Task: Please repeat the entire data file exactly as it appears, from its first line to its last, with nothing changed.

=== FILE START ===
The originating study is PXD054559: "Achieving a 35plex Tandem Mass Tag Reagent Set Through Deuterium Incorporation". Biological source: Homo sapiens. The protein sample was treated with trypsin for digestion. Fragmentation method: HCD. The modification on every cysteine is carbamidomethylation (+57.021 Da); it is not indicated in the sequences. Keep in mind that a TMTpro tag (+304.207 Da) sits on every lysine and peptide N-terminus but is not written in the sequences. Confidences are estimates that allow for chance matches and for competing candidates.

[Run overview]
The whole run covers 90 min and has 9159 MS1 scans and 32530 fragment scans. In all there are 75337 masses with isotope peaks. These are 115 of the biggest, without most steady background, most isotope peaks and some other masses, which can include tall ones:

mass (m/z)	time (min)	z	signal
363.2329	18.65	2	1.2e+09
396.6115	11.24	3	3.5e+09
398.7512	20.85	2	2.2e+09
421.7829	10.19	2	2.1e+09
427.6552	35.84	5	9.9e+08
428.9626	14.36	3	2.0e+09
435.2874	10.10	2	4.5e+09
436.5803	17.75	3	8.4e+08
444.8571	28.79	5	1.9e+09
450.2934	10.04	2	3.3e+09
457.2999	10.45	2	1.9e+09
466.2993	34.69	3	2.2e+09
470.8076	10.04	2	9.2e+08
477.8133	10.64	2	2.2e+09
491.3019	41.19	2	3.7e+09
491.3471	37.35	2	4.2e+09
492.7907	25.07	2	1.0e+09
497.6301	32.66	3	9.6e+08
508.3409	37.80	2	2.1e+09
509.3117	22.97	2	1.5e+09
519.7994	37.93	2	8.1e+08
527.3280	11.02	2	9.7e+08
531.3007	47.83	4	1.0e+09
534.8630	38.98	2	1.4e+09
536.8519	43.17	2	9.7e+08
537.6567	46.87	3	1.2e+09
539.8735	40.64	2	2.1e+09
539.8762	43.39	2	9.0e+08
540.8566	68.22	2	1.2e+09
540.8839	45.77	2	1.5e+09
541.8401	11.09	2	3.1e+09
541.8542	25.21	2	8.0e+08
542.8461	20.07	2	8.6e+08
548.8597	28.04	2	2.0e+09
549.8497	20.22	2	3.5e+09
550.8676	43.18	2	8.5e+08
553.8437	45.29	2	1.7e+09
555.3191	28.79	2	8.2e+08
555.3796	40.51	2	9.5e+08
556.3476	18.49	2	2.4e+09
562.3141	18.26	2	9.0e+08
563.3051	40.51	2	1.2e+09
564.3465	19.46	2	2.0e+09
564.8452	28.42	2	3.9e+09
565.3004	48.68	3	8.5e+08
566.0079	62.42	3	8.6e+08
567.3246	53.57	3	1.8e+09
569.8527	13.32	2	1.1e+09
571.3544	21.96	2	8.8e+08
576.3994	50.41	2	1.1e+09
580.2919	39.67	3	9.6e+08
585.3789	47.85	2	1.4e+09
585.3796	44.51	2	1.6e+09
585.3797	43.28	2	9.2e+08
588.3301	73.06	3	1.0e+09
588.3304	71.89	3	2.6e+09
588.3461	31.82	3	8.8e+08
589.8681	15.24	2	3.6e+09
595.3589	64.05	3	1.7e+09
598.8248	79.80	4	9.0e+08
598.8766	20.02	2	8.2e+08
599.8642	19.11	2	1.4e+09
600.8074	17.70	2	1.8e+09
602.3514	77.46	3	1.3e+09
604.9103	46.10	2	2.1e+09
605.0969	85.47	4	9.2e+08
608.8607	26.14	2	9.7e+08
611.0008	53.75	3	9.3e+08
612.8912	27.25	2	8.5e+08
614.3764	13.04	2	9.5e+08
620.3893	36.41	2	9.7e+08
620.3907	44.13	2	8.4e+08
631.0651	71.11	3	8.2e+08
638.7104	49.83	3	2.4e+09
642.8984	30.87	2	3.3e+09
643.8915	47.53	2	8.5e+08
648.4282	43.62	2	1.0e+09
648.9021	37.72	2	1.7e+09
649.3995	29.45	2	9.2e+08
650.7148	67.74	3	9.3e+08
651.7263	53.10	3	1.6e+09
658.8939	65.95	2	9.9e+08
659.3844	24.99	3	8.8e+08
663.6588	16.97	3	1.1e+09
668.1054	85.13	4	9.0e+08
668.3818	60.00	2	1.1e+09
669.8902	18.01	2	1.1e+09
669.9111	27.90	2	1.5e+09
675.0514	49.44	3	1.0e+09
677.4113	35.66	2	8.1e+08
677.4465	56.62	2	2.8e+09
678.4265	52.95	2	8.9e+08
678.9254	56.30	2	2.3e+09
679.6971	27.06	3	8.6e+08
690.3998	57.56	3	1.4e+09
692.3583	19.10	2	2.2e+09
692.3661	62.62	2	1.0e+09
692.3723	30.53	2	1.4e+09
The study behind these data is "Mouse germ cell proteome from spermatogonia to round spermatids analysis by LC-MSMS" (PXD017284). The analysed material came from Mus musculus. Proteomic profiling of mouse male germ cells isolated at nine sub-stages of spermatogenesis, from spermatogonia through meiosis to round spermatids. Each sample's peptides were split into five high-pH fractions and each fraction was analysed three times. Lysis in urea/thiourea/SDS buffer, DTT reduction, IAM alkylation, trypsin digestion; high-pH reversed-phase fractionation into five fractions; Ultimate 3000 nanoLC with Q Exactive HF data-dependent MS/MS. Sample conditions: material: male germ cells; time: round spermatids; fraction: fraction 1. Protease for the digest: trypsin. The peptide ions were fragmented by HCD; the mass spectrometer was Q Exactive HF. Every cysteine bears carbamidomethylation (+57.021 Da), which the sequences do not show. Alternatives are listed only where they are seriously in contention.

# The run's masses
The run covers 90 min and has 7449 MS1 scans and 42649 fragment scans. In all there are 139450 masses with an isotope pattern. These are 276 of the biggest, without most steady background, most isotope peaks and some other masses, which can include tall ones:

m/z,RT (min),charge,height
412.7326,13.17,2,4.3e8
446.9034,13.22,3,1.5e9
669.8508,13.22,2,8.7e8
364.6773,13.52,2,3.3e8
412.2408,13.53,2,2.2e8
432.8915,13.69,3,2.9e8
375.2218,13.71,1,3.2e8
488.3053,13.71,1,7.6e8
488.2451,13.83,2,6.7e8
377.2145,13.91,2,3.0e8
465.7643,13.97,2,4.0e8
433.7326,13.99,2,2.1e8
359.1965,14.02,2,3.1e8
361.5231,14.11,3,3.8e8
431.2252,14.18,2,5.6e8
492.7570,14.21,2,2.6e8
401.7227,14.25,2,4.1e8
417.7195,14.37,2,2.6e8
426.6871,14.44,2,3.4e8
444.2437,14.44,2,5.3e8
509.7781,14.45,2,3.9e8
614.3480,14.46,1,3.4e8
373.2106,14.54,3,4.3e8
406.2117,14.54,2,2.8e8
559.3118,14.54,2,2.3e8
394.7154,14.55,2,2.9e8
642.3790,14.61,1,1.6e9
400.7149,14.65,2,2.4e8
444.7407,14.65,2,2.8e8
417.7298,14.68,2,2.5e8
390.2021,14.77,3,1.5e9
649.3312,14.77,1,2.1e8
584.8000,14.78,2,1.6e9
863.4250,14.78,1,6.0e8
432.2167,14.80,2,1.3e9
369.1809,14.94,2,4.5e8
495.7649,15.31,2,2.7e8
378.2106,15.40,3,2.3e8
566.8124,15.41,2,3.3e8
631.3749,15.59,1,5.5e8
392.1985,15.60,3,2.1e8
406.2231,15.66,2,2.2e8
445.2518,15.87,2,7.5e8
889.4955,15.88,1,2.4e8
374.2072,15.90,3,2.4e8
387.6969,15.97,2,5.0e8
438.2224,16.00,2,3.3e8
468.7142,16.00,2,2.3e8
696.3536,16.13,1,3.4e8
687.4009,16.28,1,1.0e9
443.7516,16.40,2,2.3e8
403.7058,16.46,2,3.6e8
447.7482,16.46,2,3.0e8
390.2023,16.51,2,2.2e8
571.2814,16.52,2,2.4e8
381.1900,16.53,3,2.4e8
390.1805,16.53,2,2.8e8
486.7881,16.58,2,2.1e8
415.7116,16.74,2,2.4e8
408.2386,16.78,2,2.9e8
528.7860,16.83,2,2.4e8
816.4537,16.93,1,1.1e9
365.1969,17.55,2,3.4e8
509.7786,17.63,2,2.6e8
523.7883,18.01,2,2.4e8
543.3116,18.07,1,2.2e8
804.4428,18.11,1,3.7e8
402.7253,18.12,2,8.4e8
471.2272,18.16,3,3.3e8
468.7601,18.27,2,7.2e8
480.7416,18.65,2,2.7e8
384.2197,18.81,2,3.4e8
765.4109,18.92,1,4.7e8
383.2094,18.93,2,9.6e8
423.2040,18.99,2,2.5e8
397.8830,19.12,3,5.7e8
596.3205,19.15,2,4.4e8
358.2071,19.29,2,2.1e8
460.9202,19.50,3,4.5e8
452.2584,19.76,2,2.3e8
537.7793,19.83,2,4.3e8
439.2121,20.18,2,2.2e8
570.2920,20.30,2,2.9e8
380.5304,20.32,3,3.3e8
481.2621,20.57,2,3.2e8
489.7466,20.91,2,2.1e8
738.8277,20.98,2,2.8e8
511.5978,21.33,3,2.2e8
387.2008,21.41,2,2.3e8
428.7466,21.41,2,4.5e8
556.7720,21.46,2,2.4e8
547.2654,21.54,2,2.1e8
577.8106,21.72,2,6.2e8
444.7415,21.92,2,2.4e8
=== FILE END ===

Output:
The originating study is PXD054559: "Achieving a 35plex Tandem Mass Tag Reagent Set Through Deuterium Incorporation". Biological source: Homo sapiens. The protein sample was treated with trypsin for digestion. Fragmentation method: HCD. The modification on every cysteine is carbamidomethylation (+57.021 Da); it is not indicated in the sequences. Keep in mind that a TMTpro tag (+304.207 Da) sits on every lysine and peptide N-terminus but is not written in the sequences. Confidences are estimates that allow for chance matches and for competing candidates.

[Run overview]
The whole run covers 90 min and has 9159 MS1 scans and 32530 fragment scans. In all there are 75337 masses with isotope peaks. These are 115 of the biggest, without most steady background, most isotope peaks and some other masses, which can include tall ones:

mass (m/z)	time (min)	z	signal
363.2329	18.65	2	1.2e+09
396.6115	11.24	3	3.5e+09
398.7512	20.85	2	2.2e+09
421.7829	10.19	2	2.1e+09
427.6552	35.84	5	9.9e+08
428.9626	14.36	3	2.0e+09
435.2874	10.10	2	4.5e+09
436.5803	17.75	3	8.4e+08
444.8571	28.79	5	1.9e+09
450.2934	10.04	2	3.3e+09
457.2999	10.45	2	1.9e+09
466.2993	34.69	3	2.2e+09
470.8076	10.04	2	9.2e+08
477.8133	10.64	2	2.2e+09
491.3019	41.19	2	3.7e+09
491.3471	37.35	2	4.2e+09
492.7907	25.07	2	1.0e+09
497.6301	32.66	3	9.6e+08
508.3409	37.80	2	2.1e+09
509.3117	22.97	2	1.5e+09
519.7994	37.93	2	8.1e+08
527.3280	11.02	2	9.7e+08
531.3007	47.83	4	1.0e+09
534.8630	38.98	2	1.4e+09
536.8519	43.17	2	9.7e+08
537.6567	46.87	3	1.2e+09
539.8735	40.64	2	2.1e+09
539.8762	43.39	2	9.0e+08
540.8566	68.22	2	1.2e+09
540.8839	45.77	2	1.5e+09
541.8401	11.09	2	3.1e+09
541.8542	25.21	2	8.0e+08
542.8461	20.07	2	8.6e+08
548.8597	28.04	2	2.0e+09
549.8497	20.22	2	3.5e+09
550.8676	43.18	2	8.5e+08
553.8437	45.29	2	1.7e+09
555.3191	28.79	2	8.2e+08
555.3796	40.51	2	9.5e+08
556.3476	18.49	2	2.4e+09
562.3141	18.26	2	9.0e+08
563.3051	40.51	2	1.2e+09
564.3465	19.46	2	2.0e+09
564.8452	28.42	2	3.9e+09
565.3004	48.68	3	8.5e+08
566.0079	62.42	3	8.6e+08
567.3246	53.57	3	1.8e+09
569.8527	13.32	2	1.1e+09
571.3544	21.96	2	8.8e+08
576.3994	50.41	2	1.1e+09
580.2919	39.67	3	9.6e+08
585.3789	47.85	2	1.4e+09
585.3796	44.51	2	1.6e+09
585.3797	43.28	2	9.2e+08
588.3301	73.06	3	1.0e+09
588.3304	71.89	3	2.6e+09
588.3461	31.82	3	8.8e+08
589.8681	15.24	2	3.6e+09
595.3589	64.05	3	1.7e+09
598.8248	79.80	4	9.0e+08
598.8766	20.02	2	8.2e+08
599.8642	19.11	2	1.4e+09
600.8074	17.70	2	1.8e+09
602.3514	77.46	3	1.3e+09
604.9103	46.10	2	2.1e+09
605.0969	85.47	4	9.2e+08
608.8607	26.14	2	9.7e+08
611.0008	53.75	3	9.3e+08
612.8912	27.25	2	8.5e+08
614.3764	13.04	2	9.5e+08
620.3893	36.41	2	9.7e+08
620.3907	44.13	2	8.4e+08
631.0651	71.11	3	8.2e+08
638.7104	49.83	3	2.4e+09
642.8984	30.87	2	3.3e+09
643.8915	47.53	2	8.5e+08
648.4282	43.62	2	1.0e+09
648.9021	37.72	2	1.7e+09
649.3995	29.45	2	9.2e+08
650.7148	67.74	3	9.3e+08
651.7263	53.10	3	1.6e+09
658.8939	65.95	2	9.9e+08
659.3844	24.99	3	8.8e+08
663.6588	16.97	3	1.1e+09
668.1054	85.13	4	9.0e+08
668.3818	60.00	2	1.1e+09
669.8902	18.01	2	1.1e+09
669.9111	27.90	2	1.5e+09
675.0514	49.44	3	1.0e+09
677.4113	35.66	2	8.1e+08
677.4465	56.62	2	2.8e+09
678.4265	52.95	2	8.9e+08
678.9254	56.30	2	2.3e+09
679.6971	27.06	3	8.6e+08
690.3998	57.56	3	1.4e+09
692.3583	19.10	2	2.2e+09
692.3661	62.62	2	1.0e+09
692.3723	30.53	2	1.4e+09
The study behind these data is "Mouse germ cell proteome from spermatogonia to round spermatids analysis by LC-MSMS" (PXD017284). The analysed material came from Mus musculus. Proteomic profiling of mouse male germ cells isolated at nine sub-stages of spermatogenesis, from spermatogonia through meiosis to round spermatids. Each sample's peptides were split into five high-pH fractions and each fraction was analysed three times. Lysis in urea/thiourea/SDS buffer, DTT reduction, IAM alkylation, trypsin digestion; high-pH reversed-phase fractionation into five fractions; Ultimate 3000 nanoLC with Q Exactive HF data-dependent MS/MS. Sample conditions: material: male germ cells; time: round spermatids; fraction: fraction 1. Protease for the digest: trypsin. The peptide ions were fragmented by HCD; the mass spectrometer was Q Exactive HF. Every cysteine bears carbamidomethylation (+57.021 Da), which the sequences do not show. Alternatives are listed only where they are seriously in contention.

# The run's masses
The run covers 90 min and has 7449 MS1 scans and 42649 fragment scans. In all there are 139450 masses with an isotope pattern. These are 276 of the biggest, without most steady background, most isotope peaks and some other masses, which can include tall ones:

m/z,RT (min),charge,height
412.7326,13.17,2,4.3e8
446.9034,13.22,3,1.5e9
669.8508,13.22,2,8.7e8
364.6773,13.52,2,3.3e8
412.2408,13.53,2,2.2e8
432.8915,13.69,3,2.9e8
375.2218,13.71,1,3.2e8
488.3053,13.71,1,7.6e8
488.2451,13.83,2,6.7e8
377.2145,13.91,2,3.0e8
465.7643,13.97,2,4.0e8
433.7326,13.99,2,2.1e8
359.1965,14.02,2,3.1e8
361.5231,14.11,3,3.8e8
431.2252,14.18,2,5.6e8
492.7570,14.21,2,2.6e8
401.7227,14.25,2,4.1e8
417.7195,14.37,2,2.6e8
426.6871,14.44,2,3.4e8
444.2437,14.44,2,5.3e8
509.7781,14.45,2,3.9e8
614.3480,14.46,1,3.4e8
373.2106,14.54,3,4.3e8
406.2117,14.54,2,2.8e8
559.3118,14.54,2,2.3e8
394.7154,14.55,2,2.9e8
642.3790,14.61,1,1.6e9
400.7149,14.65,2,2.4e8
444.7407,14.65,2,2.8e8
417.7298,14.68,2,2.5e8
390.2021,14.77,3,1.5e9
649.3312,14.77,1,2.1e8
584.8000,14.78,2,1.6e9
863.4250,14.78,1,6.0e8
432.2167,14.80,2,1.3e9
369.1809,14.94,2,4.5e8
495.7649,15.31,2,2.7e8
378.2106,15.40,3,2.3e8
566.8124,15.41,2,3.3e8
631.3749,15.59,1,5.5e8
392.1985,15.60,3,2.1e8
406.2231,15.66,2,2.2e8
445.2518,15.87,2,7.5e8
889.4955,15.88,1,2.4e8
374.2072,15.90,3,2.4e8
387.6969,15.97,2,5.0e8
438.2224,16.00,2,3.3e8
468.7142,16.00,2,2.3e8
696.3536,16.13,1,3.4e8
687.4009,16.28,1,1.0e9
443.7516,16.40,2,2.3e8
403.7058,16.46,2,3.6e8
447.7482,16.46,2,3.0e8
390.2023,16.51,2,2.2e8
571.2814,16.52,2,2.4e8
381.1900,16.53,3,2.4e8
390.1805,16.53,2,2.8e8
486.7881,16.58,2,2.1e8
415.7116,16.74,2,2.4e8
408.2386,16.78,2,2.9e8
528.7860,16.83,2,2.4e8
816.4537,16.93,1,1.1e9
365.1969,17.55,2,3.4e8
509.7786,17.63,2,2.6e8
523.7883,18.01,2,2.4e8
543.3116,18.07,1,2.2e8
804.4428,18.11,1,3.7e8
402.7253,18.12,2,8.4e8
471.2272,18.16,3,3.3e8
468.7601,18.27,2,7.2e8
480.7416,18.65,2,2.7e8
384.2197,18.81,2,3.4e8
765.4109,18.92,1,4.7e8
383.2094,18.93,2,9.6e8
423.2040,18.99,2,2.5e8
397.8830,19.12,3,5.7e8
596.3205,19.15,2,4.4e8
358.2071,19.29,2,2.1e8
460.9202,19.50,3,4.5e8
452.2584,19.76,2,2.3e8
537.7793,19.83,2,4.3e8
439.2121,20.18,2,2.2e8
570.2920,20.30,2,2.9e8
380.5304,20.32,3,3.3e8
481.2621,20.57,2,3.2e8
489.7466,20.91,2,2.1e8
738.8277,20.98,2,2.8e8
511.5978,21.33,3,2.2e8
387.2008,21.41,2,2.3e8
428.7466,21.41,2,4.5e8
556.7720,21.46,2,2.4e8
547.2654,21.54,2,2.1e8
577.8106,21.72,2,6.2e8
444.7415,21.92,2,2.4e8